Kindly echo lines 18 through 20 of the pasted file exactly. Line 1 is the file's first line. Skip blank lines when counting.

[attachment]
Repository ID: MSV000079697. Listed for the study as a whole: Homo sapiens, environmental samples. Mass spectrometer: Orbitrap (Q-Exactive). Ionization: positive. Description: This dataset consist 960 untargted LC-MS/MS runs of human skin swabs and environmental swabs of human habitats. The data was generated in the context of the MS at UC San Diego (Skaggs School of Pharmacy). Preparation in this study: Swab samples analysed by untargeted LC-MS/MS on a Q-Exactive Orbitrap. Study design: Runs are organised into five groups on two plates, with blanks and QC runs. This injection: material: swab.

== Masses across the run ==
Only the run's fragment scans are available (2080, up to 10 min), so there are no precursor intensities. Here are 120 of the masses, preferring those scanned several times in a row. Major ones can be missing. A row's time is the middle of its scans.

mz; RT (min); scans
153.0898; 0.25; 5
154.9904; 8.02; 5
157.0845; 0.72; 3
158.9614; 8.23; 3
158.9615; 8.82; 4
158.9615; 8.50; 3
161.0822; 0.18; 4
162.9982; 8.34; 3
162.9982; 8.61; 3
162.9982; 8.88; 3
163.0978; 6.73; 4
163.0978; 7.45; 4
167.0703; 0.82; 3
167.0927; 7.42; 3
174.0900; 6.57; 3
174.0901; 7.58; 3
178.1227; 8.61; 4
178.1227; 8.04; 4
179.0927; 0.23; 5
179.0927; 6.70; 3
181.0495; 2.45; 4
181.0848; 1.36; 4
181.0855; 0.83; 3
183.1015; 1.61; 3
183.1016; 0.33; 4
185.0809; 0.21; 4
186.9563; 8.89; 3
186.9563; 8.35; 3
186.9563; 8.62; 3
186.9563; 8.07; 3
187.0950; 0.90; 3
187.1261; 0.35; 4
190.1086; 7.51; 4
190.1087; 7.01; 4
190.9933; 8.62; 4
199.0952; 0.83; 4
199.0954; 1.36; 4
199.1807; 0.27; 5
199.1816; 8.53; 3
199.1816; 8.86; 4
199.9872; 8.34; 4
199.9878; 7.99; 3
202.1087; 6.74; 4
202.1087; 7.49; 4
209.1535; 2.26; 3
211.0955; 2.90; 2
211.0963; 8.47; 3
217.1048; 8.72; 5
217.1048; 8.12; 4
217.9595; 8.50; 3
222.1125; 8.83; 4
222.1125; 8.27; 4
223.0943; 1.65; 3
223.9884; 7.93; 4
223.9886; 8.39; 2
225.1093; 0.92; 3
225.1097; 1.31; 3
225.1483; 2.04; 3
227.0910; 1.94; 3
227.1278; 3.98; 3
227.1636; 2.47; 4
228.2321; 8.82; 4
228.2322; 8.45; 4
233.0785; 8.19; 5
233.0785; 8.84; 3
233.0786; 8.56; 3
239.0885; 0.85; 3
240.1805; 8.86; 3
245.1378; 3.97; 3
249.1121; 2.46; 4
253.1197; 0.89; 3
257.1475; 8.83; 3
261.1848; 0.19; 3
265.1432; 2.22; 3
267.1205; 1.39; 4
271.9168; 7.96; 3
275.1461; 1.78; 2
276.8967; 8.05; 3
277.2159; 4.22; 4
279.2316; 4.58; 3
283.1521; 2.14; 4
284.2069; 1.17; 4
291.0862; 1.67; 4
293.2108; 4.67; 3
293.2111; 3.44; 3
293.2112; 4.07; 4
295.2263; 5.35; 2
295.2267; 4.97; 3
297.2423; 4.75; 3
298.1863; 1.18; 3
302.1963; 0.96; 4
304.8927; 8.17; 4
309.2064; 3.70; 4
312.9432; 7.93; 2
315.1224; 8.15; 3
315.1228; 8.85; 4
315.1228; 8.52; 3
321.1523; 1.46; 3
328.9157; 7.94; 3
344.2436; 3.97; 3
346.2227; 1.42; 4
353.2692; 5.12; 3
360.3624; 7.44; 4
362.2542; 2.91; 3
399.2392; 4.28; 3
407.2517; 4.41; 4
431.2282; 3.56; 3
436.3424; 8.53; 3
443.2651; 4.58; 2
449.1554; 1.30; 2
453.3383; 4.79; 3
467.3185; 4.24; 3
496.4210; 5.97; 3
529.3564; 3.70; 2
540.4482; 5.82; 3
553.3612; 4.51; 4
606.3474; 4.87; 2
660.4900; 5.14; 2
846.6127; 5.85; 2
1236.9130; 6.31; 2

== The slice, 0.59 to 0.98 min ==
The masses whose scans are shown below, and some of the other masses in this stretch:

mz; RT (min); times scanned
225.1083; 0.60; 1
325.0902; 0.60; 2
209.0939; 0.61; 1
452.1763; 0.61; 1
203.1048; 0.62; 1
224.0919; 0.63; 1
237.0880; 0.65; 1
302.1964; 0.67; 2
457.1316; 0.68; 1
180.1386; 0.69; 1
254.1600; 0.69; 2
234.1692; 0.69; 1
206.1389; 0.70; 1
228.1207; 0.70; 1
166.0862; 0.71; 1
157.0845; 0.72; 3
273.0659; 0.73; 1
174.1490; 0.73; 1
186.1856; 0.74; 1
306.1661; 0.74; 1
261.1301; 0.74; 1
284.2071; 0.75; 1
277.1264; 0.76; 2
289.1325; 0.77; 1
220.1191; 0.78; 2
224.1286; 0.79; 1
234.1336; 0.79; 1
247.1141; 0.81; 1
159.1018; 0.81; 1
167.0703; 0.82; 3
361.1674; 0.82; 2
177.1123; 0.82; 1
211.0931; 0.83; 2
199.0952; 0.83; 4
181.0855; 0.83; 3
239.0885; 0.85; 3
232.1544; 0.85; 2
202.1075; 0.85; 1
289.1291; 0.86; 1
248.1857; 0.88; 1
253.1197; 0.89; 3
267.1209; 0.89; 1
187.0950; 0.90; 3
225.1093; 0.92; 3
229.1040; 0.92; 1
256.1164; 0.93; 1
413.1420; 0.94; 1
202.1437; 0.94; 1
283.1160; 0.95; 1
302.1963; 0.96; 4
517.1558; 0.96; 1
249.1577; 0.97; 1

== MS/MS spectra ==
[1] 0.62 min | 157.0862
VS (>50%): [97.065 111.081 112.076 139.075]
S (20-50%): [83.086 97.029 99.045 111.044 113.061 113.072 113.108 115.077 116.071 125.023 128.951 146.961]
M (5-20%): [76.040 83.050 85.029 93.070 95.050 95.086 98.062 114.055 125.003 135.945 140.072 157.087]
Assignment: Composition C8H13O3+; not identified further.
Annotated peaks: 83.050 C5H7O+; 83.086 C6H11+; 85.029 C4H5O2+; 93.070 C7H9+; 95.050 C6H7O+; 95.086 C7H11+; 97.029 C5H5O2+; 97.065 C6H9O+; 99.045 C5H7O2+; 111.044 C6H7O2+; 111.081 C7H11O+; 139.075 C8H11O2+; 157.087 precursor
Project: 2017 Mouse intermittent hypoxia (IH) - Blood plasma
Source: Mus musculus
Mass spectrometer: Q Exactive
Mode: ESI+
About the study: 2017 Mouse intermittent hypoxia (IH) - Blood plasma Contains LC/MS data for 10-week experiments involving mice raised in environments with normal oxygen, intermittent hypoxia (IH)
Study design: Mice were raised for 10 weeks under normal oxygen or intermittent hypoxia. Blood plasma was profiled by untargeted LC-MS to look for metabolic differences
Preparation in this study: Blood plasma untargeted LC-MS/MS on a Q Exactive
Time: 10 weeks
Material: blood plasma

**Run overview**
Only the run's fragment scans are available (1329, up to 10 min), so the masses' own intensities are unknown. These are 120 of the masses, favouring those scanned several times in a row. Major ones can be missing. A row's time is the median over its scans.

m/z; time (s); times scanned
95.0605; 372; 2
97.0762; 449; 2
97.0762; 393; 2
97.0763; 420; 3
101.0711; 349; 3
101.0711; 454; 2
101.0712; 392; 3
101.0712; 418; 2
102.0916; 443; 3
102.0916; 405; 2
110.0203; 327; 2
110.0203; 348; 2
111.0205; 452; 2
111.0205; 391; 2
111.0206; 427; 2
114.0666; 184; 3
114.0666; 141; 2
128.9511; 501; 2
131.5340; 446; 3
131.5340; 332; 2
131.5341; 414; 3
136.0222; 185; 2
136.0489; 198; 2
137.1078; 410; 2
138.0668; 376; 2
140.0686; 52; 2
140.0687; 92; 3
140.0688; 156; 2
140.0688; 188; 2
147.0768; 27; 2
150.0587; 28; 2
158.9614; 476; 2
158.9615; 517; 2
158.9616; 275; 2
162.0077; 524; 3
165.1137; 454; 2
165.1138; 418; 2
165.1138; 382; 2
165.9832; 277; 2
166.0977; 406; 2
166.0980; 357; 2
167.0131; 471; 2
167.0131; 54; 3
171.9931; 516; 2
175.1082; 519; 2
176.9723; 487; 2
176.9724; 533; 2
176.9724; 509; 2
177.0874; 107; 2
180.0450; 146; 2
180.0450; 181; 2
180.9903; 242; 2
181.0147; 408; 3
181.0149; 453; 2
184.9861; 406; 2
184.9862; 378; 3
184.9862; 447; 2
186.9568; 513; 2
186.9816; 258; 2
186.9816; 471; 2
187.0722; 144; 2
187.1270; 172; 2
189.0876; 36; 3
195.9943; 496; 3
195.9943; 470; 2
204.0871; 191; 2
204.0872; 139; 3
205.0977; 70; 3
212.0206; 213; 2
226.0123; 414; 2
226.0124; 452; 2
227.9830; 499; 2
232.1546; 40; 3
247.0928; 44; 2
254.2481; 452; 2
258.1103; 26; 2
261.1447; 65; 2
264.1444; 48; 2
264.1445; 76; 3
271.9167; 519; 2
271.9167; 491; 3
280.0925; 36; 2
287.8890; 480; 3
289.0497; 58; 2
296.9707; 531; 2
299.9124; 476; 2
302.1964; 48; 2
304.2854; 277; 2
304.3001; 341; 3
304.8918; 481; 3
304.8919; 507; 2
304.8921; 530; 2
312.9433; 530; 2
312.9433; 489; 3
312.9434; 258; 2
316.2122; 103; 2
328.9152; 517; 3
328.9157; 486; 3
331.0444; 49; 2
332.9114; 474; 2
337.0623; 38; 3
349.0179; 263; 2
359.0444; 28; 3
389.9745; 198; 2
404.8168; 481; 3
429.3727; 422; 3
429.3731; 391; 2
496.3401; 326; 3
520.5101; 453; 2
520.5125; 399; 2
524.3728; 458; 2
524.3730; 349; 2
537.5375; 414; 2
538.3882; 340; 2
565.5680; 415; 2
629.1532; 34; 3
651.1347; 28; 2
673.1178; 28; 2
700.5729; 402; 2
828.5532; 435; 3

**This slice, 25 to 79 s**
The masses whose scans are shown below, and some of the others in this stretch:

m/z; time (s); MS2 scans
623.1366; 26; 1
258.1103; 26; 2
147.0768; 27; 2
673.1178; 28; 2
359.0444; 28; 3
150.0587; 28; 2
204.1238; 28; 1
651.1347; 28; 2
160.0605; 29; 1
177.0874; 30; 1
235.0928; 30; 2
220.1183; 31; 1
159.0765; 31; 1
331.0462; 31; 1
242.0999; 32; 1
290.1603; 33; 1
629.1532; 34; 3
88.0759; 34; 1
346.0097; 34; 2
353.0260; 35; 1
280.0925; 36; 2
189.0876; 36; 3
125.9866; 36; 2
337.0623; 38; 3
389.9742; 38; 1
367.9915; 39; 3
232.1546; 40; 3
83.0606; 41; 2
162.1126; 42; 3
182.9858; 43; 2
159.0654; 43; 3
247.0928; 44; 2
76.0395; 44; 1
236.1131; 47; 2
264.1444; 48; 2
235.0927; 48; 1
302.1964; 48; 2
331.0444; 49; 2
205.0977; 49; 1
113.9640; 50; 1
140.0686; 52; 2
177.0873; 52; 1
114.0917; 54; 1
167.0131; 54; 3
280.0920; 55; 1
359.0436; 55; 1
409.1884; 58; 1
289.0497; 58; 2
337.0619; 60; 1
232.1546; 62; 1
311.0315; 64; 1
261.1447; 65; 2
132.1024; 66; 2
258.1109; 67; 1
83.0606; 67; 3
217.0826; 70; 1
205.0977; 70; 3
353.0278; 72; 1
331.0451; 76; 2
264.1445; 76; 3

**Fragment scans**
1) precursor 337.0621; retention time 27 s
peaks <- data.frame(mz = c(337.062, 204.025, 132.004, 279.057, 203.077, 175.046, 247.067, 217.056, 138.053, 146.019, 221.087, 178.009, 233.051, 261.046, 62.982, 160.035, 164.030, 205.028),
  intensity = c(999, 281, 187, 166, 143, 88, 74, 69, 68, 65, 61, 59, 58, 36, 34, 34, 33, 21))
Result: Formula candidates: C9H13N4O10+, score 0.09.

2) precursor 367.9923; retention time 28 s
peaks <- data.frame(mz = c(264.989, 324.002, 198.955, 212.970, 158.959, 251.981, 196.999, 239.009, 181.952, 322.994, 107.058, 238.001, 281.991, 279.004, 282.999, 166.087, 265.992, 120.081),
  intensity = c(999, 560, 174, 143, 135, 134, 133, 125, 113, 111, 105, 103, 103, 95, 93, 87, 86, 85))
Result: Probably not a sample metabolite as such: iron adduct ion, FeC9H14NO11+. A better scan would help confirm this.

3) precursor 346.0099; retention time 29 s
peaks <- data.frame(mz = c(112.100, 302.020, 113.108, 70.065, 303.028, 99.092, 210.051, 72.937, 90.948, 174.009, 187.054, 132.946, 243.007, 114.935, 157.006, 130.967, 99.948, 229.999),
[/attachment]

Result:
167.0927; 7.42; 3
174.0900; 6.57; 3
174.0901; 7.58; 3